Erica Walker: Right. So it’s kind of like how we … it’s not kind of like, it is how we regulate and describe noise throughout our environment. So, let’s say for example, your neighbors are being loud, and you call the police, and the police come with their sound level meter, if they actually do that. They may not do that. They measure the noise, and they report, “Hey, it’s not that loud.” Quote, unquote. It’s this decibel. So the decibels that they are using is the A-weighted decibel and the A-weighted decibel is a weighting system that makes the assumption that the noise that we hear is the noise that’s relevant. They’re saying that noise that we hear is the noise that we process through our auditory system, right? We hear noises, but we also can feel noise.

Erica Walker: So, if you look at a noisy event, let’s say you’re measuring that loud party, or that loud neighbor. You can break down that noise profile along an octave band and the octave band has these bands that range a little from over zero hertz to about 20,000 hertz. So the lower the hertz, the more the sound can be characterized as a rumbling or a vibration and as you move up the hertz, it becomes more of a hissing, kind of a whistle cricket-type noise.

Erica Walker: That octave band is described in the character of the noise, so when we report or regulate the A-weighted sound. We chop off the contributions from the low frequency and we chop off the contributions from the high frequency because we don’t normally process those through the auditory system. Or the auditory system is less sensitive to the sound that’s in those hertz or frequency bands. If you are in an apartment and the neighbor is moving furniture above you, if you’re using an A-weighted decibel it's cutting off the contributions from that rumbling aspect of the noise. And the rumbling aspect of the noise is what’s bothering you, right? And the police come and they measure it, they’re using a metric that chops off the issue, so it’s I actually like I know it’s the low-frequency sound that’s really bothering me.

Cary: If for example you were trying to make a recording to make a case to your landlord or something and say "here’s what I hear in my apartment" -- it probably also wouldn’t pick up those super low frequencies right? It would maybe pick up if people were yelling, for example.

Erica Walker: Right, it would just truncate it. Exactly. It would truncate the sounds that our auditory system is not sensitive to. We process noise outside of the auditory system. If you’re in that apartment with the neighbors or something above you, and you put in earplugs, you may not be able to hear it so much. But you will definitely feel it. So for me I’m really interested in the types of noise that we feel because it’s not regulated, and it’s not really studied as much. But it’s very pervasive in our environment, and it’s really, really, really hard to deal with because it can penetrate through walls, it can travel long distances. So it’s just a really quote, unquote ‘sinister side of noise exposure.’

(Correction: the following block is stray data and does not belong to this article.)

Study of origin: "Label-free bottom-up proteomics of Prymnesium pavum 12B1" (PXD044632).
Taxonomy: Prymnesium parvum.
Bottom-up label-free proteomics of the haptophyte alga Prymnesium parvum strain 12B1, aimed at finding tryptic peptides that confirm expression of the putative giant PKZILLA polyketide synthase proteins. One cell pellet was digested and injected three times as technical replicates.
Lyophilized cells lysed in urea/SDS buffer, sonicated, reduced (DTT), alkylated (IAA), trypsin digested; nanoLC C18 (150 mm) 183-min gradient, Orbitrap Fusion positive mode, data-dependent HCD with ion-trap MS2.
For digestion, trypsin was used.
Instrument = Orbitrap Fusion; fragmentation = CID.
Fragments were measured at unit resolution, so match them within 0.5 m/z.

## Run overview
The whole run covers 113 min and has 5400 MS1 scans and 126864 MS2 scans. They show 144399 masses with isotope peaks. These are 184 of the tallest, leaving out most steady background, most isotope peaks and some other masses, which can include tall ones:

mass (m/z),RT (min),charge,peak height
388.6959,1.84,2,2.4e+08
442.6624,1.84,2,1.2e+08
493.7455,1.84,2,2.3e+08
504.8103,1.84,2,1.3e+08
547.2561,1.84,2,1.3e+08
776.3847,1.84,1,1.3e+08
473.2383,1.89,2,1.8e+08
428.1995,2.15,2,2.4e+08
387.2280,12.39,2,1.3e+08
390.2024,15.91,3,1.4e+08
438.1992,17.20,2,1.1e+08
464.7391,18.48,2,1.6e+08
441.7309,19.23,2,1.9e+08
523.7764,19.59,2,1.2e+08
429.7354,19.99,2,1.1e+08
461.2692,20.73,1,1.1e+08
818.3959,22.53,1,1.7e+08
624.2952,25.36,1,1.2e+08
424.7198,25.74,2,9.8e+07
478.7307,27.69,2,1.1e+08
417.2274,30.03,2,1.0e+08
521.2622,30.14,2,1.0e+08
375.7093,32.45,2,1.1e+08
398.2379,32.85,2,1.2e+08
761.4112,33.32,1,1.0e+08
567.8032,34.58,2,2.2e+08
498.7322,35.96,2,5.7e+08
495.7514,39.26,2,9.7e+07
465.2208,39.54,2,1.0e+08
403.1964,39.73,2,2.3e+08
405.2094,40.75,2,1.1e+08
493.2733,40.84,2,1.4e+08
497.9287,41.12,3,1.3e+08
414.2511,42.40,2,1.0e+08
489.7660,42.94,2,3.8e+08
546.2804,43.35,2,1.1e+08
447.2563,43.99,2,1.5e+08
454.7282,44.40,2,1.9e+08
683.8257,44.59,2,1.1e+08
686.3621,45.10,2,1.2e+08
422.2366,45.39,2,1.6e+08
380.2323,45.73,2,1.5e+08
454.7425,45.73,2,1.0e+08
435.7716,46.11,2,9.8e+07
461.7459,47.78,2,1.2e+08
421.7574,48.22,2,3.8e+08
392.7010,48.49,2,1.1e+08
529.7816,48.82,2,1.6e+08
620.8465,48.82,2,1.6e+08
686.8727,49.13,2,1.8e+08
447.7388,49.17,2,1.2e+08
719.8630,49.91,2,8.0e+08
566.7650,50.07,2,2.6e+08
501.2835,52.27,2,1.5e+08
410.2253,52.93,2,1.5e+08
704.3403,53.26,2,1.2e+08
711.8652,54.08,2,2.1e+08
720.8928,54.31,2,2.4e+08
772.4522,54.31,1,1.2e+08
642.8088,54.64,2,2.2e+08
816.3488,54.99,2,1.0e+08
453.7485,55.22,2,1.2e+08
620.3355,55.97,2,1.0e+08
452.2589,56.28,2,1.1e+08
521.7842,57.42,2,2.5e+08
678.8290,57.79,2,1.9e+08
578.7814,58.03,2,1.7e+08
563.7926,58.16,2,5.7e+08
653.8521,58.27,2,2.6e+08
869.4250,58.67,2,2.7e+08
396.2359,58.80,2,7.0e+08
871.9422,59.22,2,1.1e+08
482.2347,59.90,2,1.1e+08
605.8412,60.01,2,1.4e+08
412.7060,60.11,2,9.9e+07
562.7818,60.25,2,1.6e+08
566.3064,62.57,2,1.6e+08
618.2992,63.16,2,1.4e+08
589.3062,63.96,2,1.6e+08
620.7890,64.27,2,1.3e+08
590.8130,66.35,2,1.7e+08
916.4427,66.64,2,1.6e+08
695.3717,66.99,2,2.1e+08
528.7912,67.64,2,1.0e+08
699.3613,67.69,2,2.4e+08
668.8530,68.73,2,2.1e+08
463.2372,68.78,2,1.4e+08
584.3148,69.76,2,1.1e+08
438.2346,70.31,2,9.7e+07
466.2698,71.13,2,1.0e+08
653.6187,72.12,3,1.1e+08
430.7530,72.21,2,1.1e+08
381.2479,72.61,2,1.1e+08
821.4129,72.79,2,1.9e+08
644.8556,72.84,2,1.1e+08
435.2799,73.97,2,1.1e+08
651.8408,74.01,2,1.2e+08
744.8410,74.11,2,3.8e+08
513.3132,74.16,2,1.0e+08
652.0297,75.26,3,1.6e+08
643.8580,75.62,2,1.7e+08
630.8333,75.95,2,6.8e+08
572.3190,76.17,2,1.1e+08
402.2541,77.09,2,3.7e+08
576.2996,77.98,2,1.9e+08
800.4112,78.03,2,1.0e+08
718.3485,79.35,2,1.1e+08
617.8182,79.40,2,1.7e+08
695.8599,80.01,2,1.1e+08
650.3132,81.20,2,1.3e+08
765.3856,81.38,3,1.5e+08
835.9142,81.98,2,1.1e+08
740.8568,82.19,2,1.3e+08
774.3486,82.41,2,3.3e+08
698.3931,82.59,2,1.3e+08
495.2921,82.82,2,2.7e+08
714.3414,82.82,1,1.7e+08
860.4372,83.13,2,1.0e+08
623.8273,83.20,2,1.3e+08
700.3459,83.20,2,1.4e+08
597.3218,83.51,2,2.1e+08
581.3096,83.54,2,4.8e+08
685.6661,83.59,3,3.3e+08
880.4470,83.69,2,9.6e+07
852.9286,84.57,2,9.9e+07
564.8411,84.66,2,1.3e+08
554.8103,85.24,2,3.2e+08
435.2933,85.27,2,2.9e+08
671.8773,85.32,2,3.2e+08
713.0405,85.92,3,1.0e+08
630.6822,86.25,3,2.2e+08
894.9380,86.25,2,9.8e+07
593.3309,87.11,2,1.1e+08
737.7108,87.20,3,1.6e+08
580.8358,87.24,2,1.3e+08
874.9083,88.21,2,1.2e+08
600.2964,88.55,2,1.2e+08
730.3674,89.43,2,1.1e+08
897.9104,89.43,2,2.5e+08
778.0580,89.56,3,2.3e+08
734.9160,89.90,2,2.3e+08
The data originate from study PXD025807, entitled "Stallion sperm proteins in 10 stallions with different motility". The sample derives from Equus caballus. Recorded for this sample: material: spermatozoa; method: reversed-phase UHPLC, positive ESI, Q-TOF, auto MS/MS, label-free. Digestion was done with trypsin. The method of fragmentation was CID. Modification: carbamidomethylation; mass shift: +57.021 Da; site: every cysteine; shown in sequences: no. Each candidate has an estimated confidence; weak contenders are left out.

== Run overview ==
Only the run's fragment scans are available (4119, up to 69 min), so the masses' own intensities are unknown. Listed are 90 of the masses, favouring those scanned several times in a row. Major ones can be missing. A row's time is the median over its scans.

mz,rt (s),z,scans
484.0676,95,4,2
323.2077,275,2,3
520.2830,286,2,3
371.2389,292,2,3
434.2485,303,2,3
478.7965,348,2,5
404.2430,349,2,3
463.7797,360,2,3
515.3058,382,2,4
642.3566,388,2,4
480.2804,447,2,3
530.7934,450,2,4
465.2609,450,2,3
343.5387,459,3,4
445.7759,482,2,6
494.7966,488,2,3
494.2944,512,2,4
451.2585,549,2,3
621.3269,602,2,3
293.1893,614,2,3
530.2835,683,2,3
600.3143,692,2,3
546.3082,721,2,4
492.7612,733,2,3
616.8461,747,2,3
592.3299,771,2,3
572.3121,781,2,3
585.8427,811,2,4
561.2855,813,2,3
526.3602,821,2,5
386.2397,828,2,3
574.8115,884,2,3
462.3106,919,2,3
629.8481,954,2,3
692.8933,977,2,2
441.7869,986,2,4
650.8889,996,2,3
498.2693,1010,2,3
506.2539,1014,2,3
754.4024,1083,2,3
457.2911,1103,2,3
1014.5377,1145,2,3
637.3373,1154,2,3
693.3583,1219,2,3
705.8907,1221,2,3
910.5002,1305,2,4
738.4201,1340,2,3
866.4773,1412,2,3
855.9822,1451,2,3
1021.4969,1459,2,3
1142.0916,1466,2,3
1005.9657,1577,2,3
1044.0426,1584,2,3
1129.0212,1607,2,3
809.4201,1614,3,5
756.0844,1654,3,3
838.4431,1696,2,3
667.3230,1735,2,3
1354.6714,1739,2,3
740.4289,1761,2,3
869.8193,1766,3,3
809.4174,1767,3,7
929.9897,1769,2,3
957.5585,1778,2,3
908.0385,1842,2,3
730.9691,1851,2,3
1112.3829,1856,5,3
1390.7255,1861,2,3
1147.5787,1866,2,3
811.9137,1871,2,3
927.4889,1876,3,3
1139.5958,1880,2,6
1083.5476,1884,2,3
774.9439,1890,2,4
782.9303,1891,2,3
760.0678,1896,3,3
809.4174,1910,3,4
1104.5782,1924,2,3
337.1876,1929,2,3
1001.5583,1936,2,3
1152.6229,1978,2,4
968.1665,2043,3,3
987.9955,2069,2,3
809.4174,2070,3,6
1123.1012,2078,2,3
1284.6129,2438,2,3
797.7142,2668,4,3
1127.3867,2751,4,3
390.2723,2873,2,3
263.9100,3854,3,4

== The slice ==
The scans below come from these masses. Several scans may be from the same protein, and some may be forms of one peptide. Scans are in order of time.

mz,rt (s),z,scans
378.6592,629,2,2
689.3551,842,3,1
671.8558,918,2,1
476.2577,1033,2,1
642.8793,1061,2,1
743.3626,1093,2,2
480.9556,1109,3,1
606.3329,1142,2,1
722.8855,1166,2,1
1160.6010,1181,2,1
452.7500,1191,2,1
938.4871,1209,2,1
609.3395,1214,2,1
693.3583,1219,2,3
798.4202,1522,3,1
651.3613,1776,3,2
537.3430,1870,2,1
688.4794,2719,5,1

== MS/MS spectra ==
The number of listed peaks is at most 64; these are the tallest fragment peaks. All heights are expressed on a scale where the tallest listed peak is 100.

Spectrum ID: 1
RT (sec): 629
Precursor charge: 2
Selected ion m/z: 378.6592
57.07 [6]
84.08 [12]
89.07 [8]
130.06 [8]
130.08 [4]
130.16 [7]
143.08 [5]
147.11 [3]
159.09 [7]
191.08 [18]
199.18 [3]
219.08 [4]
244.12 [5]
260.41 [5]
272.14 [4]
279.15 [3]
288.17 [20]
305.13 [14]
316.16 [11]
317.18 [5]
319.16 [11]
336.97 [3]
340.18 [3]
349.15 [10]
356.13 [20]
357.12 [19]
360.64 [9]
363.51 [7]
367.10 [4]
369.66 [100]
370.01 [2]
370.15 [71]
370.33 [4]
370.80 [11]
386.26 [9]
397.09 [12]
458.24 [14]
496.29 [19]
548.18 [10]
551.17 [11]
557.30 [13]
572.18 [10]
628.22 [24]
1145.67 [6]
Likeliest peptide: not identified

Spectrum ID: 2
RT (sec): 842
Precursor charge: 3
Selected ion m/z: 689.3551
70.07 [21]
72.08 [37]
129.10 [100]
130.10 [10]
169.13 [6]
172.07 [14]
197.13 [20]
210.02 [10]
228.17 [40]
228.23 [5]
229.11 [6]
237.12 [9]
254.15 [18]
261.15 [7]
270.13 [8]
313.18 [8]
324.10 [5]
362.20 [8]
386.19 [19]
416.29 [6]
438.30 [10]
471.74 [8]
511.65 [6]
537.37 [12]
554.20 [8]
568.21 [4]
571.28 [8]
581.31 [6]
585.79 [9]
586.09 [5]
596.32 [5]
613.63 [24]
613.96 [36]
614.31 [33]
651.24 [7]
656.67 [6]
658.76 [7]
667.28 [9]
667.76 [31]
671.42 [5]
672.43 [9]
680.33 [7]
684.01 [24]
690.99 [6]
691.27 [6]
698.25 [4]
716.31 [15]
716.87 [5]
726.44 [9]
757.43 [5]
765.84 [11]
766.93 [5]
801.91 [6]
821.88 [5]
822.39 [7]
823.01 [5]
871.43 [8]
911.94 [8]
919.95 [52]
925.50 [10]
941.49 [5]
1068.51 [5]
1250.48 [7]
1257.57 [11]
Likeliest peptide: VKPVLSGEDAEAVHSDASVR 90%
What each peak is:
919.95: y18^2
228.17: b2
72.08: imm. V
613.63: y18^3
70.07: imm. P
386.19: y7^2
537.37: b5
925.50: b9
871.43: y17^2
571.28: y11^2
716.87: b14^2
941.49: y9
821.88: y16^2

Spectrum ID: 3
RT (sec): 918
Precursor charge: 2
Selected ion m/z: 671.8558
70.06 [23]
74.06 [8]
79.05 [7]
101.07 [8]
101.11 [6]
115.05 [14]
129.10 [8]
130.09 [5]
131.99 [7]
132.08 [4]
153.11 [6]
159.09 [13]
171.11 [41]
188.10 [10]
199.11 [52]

Cary: Yeah, I think so. And I also think, again with the way that we have construction here. I think that the wood-framed houses and apartment buildings, the wood is resonant and is actually a conductor isn’t it? For noise?

Erica Walker: Yes.

Cary: If you have the framing of a building, of an apartment building and someone in one apartment is doing something like banging on the floor, you’re going to hear it on a different floor. And maybe not even on an adjacent wall — because it’s traveling through the joists and it’s traveling through the studs, and it’s like a whole network. And probably by the time it reaches you in your apartment, it’s picked up all those low frequencies.

Erica Walker: And it’s been amplified.

Cary: And it’s been amplified. Yes.

Erica Walker: Exactly. It’s funny, when I had a reasonably friendly relationship with my neighbors upstairs, one time he was like ‘can you come upstairs we’re not really doing anything’ and to a degree he was right. The kids were running across the floor, but it was like a two-year-old kid. Then you’re like "then why does it sound like a herd of elephants?"

Cary: Right.

Erica Walker: It’s because you said it’s because of poor construction materials that amplify sound as opposed to absorb it. Yeah, you’re absolutely right.

Cary: That is something that is very hard to change. It’s the same issue I have with restaurant noise — although a little different because the restaurant noise you can do something with sound absorption in that room. When you’re in an apartment building you can put up all the sound absorption you want. But it’s not going to do anything for stopping that neighbor noise from coming in.

Cary: Maybe it’s a nice thing to do for your neighbors, because maybe you’ll dampen some of the sound you’re making inside your place. But it’s not really gonna help.

Cary: You did some field research as part of a project, ‘Noise in the City’, which I think was mostly focused in Boston right?

Erica Walker: Yes, greater Boston. Yes.

Cary: During that time you went around the city and measured noise and interviewed people, is that right?